The menswear autumn/winter showcase sped by but wasn't short of surprises - glitter, drama, boots and more blew up on catwalks.

For industry outsiders, and let’s be real, insiders too, the fashion calendar is frankly a mystery. Being first on the schedule, the menswear autumn/winter showcase – which drew its curtains earlier this week – can pass under our radars. Before attention diverts toward February’s womenswear-focussed month, we feel that a debrief on Paris and Milan’s AW24 men’s fashion weeks is due.



This season featured moments all fashion followers, pop-culture enthusiasts and those considering a style reboot ought to indulge in. But what truly set men’s AW24 apart this time round? Well, it took serious cues from womenswear runways. We aren’t talking skirts instead of trousers, this season was far bolder: bedazzled everything, hosiery for bottoms and concepts centred around archetypes.  Versions of performed masculinity were also reinterpreted, like the cowboy (Louis Vuitton), the skater boy (Loewe), the office boy (Prada) and the posh boy (SS Daley). Here’s everything you need to know about AW24.

The Absurd Shoe

An enormous, purposefully impractical and ironically ugly shoe is by now a guaranteed feature of fashion weeks. This season’s craziest paraded the Rick Owens runway. The ‘inflated rubber pull-on stretch boots’ were designed by Straytukay, a 21-year-old Central Saint Martins student. The emerging designer was one of many collaborators Rick worked with on Porteville a collection celebrating creative collectivism. Styled with nearly every look, Straytukay’s jaw-dropping boots mutated and puckered differently on each model. They belong on the moon, certainly in the next Dune film, but hopefully, we’ll spot them popping off (literally) on the streets of Paris too.  

The Theatrical Set

This one goes to Prada, for making 9-to-5s cool, somehow. Miuccia Prada and Raf Simons delivered a set which hurled the office, with its dull monotonous cycle, into a new ecosystem. First, show-goers entered through a typical office-looking space where monitors showed a Prada screensaver. Then, taking their office chair seats, the guests entered a glass-floored space under which were plants, grass and rocks. The terrarium space was fun, fresh and effective; Raf Simons summed it up, “This idea of echoing surrounding, being influenced by environments in the garments themselves – office and nature, inside and out, the instinctive change of people shifting between these opposite spheres.”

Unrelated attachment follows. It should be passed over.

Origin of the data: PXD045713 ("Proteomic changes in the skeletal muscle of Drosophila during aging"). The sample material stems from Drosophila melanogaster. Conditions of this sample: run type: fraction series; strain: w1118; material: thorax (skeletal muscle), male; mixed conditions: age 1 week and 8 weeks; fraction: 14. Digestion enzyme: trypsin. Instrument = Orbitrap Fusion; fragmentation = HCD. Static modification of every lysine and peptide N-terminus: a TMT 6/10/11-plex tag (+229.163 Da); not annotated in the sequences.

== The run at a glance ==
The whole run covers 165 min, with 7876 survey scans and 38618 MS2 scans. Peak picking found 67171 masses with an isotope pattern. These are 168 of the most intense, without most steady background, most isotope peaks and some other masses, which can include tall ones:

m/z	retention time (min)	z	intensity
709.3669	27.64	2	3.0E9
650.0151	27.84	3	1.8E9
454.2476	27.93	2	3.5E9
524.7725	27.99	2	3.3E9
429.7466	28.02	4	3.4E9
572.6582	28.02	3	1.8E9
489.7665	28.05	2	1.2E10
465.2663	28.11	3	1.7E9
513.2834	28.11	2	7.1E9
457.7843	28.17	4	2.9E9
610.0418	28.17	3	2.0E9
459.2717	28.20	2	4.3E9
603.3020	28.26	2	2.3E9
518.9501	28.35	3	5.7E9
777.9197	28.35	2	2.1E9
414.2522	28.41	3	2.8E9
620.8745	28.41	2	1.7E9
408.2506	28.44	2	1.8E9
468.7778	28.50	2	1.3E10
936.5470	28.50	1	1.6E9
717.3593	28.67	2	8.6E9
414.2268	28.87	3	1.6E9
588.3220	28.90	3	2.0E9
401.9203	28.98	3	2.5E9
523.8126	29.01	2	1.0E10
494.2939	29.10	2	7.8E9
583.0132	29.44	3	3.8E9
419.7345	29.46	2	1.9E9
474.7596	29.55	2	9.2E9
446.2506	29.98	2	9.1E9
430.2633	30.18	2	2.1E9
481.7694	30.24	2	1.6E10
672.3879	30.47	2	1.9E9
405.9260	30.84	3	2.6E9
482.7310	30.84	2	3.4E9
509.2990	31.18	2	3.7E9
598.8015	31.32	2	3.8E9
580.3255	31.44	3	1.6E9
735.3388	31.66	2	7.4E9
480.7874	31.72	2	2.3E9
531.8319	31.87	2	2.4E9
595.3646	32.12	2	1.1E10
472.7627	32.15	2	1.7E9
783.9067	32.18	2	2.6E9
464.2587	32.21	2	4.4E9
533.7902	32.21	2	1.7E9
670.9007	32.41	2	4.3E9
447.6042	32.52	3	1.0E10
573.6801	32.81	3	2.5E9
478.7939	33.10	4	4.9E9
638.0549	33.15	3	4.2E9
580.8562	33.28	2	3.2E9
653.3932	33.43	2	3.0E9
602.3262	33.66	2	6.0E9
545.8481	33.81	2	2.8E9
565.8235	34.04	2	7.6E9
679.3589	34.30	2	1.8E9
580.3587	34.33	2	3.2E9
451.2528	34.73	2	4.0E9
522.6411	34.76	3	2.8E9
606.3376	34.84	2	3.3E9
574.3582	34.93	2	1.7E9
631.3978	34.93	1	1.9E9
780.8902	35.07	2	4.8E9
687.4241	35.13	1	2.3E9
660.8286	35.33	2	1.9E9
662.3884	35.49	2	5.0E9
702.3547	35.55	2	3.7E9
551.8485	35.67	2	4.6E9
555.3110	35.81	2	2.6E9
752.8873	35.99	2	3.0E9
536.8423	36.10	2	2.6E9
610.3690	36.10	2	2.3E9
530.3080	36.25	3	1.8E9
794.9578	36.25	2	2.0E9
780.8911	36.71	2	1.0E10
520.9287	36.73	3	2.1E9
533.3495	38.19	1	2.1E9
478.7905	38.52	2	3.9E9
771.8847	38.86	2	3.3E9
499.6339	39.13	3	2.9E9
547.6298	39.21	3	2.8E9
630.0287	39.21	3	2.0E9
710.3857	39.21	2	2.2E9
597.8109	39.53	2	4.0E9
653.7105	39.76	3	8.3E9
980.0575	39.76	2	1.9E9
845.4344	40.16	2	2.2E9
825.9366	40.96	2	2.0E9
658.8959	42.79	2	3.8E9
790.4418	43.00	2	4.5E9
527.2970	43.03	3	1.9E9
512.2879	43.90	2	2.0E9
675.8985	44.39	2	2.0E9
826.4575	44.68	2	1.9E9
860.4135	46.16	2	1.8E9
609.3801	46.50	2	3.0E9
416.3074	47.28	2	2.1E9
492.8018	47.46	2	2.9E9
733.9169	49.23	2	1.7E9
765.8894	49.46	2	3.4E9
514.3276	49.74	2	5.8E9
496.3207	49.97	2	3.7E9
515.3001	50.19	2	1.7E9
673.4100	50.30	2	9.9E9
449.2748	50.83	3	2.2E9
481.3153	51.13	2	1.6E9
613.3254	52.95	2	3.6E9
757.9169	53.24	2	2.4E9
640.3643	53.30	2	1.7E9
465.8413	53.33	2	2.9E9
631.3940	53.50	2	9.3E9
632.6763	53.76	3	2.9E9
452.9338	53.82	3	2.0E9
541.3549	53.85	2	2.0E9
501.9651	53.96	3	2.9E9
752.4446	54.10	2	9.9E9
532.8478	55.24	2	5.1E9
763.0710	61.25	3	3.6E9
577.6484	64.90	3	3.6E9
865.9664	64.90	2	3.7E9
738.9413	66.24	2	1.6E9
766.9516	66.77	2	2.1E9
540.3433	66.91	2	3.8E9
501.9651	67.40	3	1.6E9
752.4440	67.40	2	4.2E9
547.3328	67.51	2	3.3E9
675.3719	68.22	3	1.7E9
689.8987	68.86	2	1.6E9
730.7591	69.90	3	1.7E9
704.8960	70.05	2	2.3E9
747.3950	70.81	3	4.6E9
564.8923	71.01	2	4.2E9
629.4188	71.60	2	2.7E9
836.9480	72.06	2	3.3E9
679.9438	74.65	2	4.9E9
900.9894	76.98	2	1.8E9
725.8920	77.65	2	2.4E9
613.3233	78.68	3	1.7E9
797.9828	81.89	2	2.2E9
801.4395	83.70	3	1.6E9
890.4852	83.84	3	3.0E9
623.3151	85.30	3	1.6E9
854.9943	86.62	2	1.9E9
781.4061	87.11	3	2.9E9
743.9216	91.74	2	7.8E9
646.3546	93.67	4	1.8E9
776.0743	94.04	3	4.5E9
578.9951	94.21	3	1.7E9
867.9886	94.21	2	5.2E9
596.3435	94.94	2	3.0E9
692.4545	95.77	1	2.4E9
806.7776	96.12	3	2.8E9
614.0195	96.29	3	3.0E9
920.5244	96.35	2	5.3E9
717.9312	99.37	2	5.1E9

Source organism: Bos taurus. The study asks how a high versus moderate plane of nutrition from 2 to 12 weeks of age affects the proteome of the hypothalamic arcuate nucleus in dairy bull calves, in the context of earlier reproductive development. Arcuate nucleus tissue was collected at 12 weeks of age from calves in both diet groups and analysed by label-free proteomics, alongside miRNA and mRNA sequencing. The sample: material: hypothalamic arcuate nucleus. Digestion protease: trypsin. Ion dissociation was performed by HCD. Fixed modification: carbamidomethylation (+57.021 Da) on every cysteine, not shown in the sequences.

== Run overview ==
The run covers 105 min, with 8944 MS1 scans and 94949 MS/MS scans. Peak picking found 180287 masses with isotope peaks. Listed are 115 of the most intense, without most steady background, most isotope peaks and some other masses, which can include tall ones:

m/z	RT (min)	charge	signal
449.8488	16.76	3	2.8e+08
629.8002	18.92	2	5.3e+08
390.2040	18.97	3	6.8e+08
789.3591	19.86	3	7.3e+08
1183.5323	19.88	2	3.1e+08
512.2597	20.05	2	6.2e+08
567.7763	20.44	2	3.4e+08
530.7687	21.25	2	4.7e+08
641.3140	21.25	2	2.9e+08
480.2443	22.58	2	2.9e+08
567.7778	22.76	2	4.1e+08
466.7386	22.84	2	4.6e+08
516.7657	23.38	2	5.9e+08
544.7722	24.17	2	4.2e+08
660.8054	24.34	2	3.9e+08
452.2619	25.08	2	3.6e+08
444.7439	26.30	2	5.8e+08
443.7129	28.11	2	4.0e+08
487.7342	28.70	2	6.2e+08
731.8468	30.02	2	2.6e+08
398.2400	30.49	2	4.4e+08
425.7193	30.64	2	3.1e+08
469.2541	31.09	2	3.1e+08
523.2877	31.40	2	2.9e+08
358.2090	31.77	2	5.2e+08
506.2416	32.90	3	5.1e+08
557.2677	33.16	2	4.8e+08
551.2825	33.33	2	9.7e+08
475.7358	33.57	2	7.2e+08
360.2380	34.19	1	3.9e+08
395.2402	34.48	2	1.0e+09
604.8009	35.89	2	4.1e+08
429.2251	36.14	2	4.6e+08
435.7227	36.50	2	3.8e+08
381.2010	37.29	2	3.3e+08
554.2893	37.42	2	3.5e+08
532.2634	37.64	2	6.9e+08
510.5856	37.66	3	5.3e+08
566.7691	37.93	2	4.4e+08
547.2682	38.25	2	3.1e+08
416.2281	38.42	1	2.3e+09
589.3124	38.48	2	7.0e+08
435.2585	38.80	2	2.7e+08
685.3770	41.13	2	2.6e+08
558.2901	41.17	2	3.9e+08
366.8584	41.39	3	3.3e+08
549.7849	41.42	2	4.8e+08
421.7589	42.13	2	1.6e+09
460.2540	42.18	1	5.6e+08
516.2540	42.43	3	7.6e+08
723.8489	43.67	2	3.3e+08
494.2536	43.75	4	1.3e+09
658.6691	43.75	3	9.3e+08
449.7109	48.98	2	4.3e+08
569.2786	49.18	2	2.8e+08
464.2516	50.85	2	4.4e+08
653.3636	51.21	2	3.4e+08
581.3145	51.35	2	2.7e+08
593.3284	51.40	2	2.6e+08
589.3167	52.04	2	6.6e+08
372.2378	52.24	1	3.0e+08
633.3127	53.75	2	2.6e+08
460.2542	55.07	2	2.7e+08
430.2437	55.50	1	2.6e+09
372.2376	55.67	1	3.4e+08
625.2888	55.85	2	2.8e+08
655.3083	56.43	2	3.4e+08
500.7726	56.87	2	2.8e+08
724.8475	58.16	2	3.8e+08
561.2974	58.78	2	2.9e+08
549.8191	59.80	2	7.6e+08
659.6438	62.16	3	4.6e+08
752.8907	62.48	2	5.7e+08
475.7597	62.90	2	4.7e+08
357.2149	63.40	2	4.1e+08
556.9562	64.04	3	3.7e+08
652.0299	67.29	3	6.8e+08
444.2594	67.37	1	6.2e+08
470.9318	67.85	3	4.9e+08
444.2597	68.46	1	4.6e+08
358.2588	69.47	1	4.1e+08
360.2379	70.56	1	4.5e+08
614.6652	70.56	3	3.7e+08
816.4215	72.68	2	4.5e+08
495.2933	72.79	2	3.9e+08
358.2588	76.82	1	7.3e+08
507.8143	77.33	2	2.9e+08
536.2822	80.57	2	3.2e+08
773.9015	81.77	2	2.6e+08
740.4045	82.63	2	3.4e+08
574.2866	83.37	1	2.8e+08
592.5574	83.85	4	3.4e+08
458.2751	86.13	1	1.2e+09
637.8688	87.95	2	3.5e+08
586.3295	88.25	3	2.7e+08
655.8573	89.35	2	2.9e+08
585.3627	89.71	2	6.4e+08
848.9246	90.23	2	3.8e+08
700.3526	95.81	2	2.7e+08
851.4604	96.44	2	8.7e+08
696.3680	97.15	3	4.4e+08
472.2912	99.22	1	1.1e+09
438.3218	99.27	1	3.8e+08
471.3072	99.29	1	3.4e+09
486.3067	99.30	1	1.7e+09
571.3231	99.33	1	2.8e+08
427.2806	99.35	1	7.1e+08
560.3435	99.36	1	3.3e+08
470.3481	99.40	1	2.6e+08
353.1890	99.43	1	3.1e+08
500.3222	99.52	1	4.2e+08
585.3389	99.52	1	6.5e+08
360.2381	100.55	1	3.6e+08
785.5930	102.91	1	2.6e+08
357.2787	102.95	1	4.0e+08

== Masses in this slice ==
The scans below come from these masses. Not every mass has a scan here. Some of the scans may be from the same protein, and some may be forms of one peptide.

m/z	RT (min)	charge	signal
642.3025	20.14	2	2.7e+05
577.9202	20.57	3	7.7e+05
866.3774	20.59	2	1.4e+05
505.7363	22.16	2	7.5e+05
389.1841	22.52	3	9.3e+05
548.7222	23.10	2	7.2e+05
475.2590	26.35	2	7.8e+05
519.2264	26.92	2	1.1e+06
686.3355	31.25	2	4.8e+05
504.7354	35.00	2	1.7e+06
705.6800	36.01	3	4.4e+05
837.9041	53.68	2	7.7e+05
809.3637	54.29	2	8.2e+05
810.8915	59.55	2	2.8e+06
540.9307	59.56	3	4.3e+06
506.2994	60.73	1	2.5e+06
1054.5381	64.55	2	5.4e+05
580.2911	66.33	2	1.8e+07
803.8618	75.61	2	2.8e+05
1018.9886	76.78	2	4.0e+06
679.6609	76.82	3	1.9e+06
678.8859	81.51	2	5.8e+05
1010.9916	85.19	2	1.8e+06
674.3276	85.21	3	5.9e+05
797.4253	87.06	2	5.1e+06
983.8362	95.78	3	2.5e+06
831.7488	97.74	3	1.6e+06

The Flash Trend

Sparkles stole the menswear shows this season, affirming last year’s intuitions that streetwear is out. Glitter, which also trended in womenswear last season, took form on the runways of all illustrious fashion houses in Paris and Milan. Silver sequins elevated suiting at Dior whilst Dsquared2 served gaudier glitz with a track-suit set covered entirely in mirrored disco discs. Elsewhere, Gucci’s recently appointed creative director Sabato de Sarno delivered diamantes for his first Gucci menswear collection. The diamond-encrusted tank tops were a highlight; wife-beater vests, move out the way.  


Also on the catwalks and in need of mention were tights, another key trend at women’s fashion week. As seen on JW Anderson’s catwalk, semi-sheer tights were announced as an appropriate alternative to trousers and skirts.

The Divisive Collection

It wouldn’t be Fashion Week without some heated debate. Everyone’s eyes were on Pharrell Williams, who presented his sophomore collection for Louis Vuitton. The theme was cowboys, which initially raised a few eyebrows. Without context, Pharrell’s collection – backdropped by a mountainous desert scene – looked rather costume-like. There were all the Western staples, leather chaps, cow and croc prints, tassels and camel-coloured suits, embossed with the LV monogram and timberland boots, a collaboration which is sure to be a hit. 


The LVHM house noted that artists from the Dakota and Lakota tribes – America’s native peoples whom Pharrell was here intending to honour – contributed to accessories, hand painting and embroidering bags which are some of the collection’s best pieces. Explaining his concept, Pharrell said, “When you see cowboys portrayed you see only a few versions. You never really get to see what some of the original cowboys looked like. They looked like us, they looked like me. They looked Black. They looked Native American.”

The Promising Talent

Steven Stokey-Daley, the 27-year-old Liverpudlian designer whose namesake label SS Daley is known for its takes on upper-echelons British culture, stole the show this season. Invited to be one of Pitti Uomo’s guest designers in Florence, Stokey-Daley chose an exquisitely painted renaissance hall as the setting for his storytelling collection to unfold. Tail coats and ruffles, quilted duvet overcoats and knitted tapestries were looks inspired by British upper-class boys school culture. As well as themes exploring class and Queerness, there were nods to Oxford’s era of debaucherous partying, echoing Saltburn and, as noted by S.S Daley, “the time that Boris Johnson was a student.”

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